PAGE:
Yes, renormalons appear as a class of diagrams which are clearly not Borel summable, even if the regulator used is a lattice. Maybe resurgence, or another scheme can cure this, or maybe not.

    If you could solve this problem via rigorous methods, this might give a proof that the lattice theory is well-defined. Or maybe a proof would have nothing to do with summing graphs (including saddle points).

    So renormalons may mean zip, zero, nada for the existence of the theory.

    As an illustration, renormalons exist in field theoretic models in lower dimensions. I am thinking of the principal chiral model (which I have some experience with). Resummation methods are not fully successful for this model, but there is no doubt it exists. There are even exact results for the S-matrix and (at large N) correlation functions.

  41. Peter Orland says:

    PS I mentioned above the constructive field theory paper about SU(2) Yang-Mills in a finite volume, by Magnon, Rivasseu and Seneor. They claim that the continuum theory exists, for a finite volume. They can’t take the thermodynamic limit, but (assuming their paper is correct. I guess I’ll have to slog through it), this means NO fundamental ultraviolet problems with renormalons.

  42. @ Orland,

    As I said, constructive QFT can prove existence if they are SUPERrenormalizable, not just renormalizable, hence <4 dimensions.

    Also as I said, the examples I’ve seen for defining resummation for (very) low dimensions have been for "instantons", not renormalons, i.e., corresponding to finite-action solutions to the classical field equations.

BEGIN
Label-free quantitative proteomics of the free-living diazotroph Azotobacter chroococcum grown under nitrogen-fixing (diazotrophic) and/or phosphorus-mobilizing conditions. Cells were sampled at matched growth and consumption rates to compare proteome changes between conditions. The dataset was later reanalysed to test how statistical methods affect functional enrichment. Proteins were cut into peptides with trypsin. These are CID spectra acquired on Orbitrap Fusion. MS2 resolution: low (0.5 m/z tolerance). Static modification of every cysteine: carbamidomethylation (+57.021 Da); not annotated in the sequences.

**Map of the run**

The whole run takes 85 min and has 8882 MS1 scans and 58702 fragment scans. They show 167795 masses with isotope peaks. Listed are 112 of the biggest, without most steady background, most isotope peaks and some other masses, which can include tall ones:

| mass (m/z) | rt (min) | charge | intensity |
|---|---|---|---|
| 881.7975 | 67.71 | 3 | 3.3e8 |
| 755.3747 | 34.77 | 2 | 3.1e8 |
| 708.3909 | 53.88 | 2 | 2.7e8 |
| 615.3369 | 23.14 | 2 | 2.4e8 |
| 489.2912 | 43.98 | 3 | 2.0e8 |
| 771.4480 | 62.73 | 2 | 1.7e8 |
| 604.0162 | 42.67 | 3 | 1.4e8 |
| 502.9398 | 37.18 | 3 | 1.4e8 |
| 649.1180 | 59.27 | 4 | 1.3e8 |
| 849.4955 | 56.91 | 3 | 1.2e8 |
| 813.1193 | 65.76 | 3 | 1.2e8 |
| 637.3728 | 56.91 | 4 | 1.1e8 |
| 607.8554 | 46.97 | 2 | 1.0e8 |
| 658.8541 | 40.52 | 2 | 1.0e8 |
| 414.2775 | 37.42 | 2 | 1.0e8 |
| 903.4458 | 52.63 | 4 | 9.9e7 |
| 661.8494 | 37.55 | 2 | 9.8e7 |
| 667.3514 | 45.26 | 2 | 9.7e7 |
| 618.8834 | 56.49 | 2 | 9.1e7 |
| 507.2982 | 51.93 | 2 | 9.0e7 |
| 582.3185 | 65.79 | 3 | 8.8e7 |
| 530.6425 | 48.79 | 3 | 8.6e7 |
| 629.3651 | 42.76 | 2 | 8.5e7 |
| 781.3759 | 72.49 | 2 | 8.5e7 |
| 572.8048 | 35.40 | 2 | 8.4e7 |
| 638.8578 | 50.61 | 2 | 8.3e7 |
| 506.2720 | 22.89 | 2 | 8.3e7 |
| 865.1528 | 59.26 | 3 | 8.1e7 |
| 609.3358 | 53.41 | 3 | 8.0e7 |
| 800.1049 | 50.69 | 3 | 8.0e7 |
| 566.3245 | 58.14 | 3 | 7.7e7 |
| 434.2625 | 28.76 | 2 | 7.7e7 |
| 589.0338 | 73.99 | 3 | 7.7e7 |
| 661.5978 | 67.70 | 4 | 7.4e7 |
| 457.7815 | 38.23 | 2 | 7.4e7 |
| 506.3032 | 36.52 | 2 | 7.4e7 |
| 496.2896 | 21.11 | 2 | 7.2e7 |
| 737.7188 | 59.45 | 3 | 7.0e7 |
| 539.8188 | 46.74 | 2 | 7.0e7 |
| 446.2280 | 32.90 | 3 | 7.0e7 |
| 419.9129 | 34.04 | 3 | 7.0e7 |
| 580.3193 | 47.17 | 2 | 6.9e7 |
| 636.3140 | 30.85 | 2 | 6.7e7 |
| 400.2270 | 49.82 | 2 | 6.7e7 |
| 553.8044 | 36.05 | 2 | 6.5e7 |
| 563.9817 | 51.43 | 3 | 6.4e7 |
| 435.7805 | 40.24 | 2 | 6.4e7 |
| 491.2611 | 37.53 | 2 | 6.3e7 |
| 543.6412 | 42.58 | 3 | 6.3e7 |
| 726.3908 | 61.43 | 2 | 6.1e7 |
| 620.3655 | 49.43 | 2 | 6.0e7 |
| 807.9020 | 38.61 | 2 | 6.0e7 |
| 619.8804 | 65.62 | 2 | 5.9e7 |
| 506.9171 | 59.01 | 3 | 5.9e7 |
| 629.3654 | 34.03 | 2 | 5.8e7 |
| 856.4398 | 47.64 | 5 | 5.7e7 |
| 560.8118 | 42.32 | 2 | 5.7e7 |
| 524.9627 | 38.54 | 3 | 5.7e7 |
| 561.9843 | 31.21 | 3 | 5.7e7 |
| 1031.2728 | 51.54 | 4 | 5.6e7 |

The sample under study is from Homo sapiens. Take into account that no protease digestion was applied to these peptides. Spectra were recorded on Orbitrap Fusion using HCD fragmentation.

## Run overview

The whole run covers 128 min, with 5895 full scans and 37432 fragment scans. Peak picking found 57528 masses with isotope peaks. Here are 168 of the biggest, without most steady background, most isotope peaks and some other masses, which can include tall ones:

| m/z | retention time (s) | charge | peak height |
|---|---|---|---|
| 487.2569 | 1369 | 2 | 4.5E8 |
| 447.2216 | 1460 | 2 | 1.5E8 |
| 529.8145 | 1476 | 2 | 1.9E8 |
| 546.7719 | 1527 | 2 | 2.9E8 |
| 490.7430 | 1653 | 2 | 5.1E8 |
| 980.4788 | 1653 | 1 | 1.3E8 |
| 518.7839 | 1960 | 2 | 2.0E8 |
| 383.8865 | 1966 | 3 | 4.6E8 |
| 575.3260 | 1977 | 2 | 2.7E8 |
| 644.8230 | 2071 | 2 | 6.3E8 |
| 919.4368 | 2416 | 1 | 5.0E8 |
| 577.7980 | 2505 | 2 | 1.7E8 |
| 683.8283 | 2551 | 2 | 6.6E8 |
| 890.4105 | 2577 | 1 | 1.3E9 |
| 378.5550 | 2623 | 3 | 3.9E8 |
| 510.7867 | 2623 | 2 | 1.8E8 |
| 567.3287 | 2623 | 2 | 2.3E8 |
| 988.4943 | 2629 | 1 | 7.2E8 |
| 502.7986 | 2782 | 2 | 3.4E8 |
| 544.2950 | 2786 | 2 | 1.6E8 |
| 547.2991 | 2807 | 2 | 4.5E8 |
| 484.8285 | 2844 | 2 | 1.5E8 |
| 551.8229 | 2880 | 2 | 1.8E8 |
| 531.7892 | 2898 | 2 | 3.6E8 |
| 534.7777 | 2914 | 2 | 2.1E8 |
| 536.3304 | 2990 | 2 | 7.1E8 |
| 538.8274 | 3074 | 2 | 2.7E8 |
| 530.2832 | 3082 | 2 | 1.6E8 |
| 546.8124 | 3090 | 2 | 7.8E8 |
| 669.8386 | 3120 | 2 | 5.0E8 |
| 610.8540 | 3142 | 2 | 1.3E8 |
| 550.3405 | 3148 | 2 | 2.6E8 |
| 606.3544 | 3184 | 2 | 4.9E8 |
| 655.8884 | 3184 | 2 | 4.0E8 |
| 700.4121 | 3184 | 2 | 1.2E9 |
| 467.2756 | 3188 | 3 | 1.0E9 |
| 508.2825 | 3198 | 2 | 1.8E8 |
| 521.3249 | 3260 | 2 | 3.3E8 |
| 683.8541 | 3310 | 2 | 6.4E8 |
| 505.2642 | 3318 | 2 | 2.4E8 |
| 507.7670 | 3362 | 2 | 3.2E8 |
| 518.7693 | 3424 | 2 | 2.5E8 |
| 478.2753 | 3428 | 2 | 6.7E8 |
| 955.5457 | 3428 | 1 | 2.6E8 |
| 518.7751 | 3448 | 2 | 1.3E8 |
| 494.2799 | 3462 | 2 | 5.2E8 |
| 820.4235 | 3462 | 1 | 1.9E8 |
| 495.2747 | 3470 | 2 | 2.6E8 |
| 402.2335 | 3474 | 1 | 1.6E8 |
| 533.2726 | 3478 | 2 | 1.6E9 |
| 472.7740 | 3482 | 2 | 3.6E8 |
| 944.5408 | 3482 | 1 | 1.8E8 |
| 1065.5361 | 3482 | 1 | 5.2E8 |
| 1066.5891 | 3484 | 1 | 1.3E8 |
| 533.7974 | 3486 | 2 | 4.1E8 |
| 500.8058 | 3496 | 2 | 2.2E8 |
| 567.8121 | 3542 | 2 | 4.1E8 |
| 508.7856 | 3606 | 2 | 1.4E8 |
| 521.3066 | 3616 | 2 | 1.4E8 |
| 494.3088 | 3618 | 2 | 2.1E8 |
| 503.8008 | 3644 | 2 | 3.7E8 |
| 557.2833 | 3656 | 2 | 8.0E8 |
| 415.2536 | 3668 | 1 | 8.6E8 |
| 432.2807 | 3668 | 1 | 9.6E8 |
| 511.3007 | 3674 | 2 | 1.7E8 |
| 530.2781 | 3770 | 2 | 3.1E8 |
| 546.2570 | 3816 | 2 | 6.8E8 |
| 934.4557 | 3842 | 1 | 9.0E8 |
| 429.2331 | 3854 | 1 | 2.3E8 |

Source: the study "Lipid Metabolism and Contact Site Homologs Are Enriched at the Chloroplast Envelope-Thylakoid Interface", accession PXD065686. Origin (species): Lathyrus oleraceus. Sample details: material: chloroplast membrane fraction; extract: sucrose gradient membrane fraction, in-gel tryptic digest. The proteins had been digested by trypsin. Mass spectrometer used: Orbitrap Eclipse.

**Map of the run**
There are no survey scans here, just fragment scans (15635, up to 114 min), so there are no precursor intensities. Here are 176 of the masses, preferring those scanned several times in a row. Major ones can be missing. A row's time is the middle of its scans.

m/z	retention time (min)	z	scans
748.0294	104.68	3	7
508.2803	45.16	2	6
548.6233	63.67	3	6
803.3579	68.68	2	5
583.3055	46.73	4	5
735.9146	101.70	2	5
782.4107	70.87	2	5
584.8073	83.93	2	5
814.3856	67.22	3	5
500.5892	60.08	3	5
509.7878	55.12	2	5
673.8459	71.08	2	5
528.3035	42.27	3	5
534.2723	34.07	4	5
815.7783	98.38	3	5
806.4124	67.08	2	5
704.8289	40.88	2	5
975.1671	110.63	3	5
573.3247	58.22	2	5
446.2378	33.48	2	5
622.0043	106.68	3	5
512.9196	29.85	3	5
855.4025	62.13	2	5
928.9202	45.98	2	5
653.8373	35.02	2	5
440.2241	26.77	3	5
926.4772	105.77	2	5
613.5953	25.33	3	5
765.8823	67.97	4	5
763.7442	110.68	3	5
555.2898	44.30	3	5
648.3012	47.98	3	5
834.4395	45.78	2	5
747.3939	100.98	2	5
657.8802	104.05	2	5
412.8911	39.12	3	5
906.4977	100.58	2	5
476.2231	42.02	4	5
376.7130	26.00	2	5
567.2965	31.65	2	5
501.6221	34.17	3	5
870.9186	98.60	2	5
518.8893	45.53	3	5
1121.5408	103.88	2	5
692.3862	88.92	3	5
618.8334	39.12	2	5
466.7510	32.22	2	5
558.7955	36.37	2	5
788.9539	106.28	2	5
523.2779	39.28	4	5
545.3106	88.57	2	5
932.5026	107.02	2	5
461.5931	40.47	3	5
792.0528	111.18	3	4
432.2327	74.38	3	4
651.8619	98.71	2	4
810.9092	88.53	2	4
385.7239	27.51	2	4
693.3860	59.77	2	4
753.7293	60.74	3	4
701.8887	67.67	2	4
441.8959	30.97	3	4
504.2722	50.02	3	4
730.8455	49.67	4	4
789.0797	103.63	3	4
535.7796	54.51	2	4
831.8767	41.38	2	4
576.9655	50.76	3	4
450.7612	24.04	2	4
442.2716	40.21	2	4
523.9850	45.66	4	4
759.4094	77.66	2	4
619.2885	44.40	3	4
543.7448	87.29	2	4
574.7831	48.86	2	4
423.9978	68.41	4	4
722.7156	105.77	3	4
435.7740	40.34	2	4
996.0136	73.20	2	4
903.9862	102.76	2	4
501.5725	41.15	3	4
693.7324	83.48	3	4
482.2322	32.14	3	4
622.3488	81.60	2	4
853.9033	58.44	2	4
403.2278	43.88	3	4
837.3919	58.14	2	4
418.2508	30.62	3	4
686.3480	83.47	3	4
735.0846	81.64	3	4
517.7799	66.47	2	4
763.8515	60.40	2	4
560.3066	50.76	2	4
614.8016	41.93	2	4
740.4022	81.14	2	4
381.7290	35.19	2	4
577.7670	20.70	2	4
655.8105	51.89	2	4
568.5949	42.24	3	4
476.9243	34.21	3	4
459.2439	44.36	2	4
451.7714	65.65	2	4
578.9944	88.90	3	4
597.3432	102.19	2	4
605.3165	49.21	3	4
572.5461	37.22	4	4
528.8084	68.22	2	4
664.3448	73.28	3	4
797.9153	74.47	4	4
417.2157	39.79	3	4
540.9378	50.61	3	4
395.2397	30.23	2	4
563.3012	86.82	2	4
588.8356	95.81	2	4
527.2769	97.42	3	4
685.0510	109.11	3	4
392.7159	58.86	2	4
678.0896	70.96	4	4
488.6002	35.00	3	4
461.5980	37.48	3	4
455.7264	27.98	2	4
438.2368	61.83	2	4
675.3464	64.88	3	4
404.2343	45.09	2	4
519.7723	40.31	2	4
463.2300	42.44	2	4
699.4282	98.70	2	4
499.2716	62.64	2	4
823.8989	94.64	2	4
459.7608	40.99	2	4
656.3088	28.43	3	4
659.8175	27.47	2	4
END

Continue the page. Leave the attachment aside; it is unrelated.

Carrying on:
43. Peter Orland says:

    Hi Warren,

    “As I said, constructive QFT can prove existence if they are SUPERrenormalizable, not just renormalizable, hence <4 dimensions."

    Yes, but that is NOT proving the renormalizable asymptotically-free theory does not exist. You are only saying that constructive field theory methods have not been successful (unless Magnon, et. als. is correct) for non-superrenormalizable theories. There is no no-go theorem.

    Please read my other remarks above. I think I addressed your assertions quite adequately.

  44. Erickson says:

    Hi Peter,

    If gravity QFT is one of the simplest options, wouldn’t asymptotically safe gravity be the most promising track to go with? There’s even attempts to make just the non-gravitational forces asymptotically safe (removing Landau poles). I believe this is along the lines of works by Eichhorn et. al., and Donoghue seems to have a fair number of things to say along this direction.

  45. Dieter Van den Bleeken says:

    Dear Warren, Peter & Peter,

    recently we found a very simple model with renormalons where perturbation theory can be explicitly re-summed using a particular contour prescription in the Borel plane. The model is simple enough that is non-perturbatively defined and can also be solved non-perturbatively and exactly. The S-matrix obtained that way matches perfectly to the one obtained by resummed and renormalized perturbation theory. The model has no supersymmetry.

    Now, this might sound too beautiful to be true and you are already wondering “where is the catch”? The catch is that this model is not a relativistic QFT but rather a simple one-particle quantum mechanics model. The advantage this offers is that we have a well defined Hilbert space with self-adjoint Hamiltonian and everything is under perfect mathematical control. Although it is a very poor version of QCD it has a logarithmically running coupling that induces exactly the same renormalon ambiguities (at least the UV ones) as its QFT cousins.

    The actual details can be found in our paper arXiv:1906.07198 .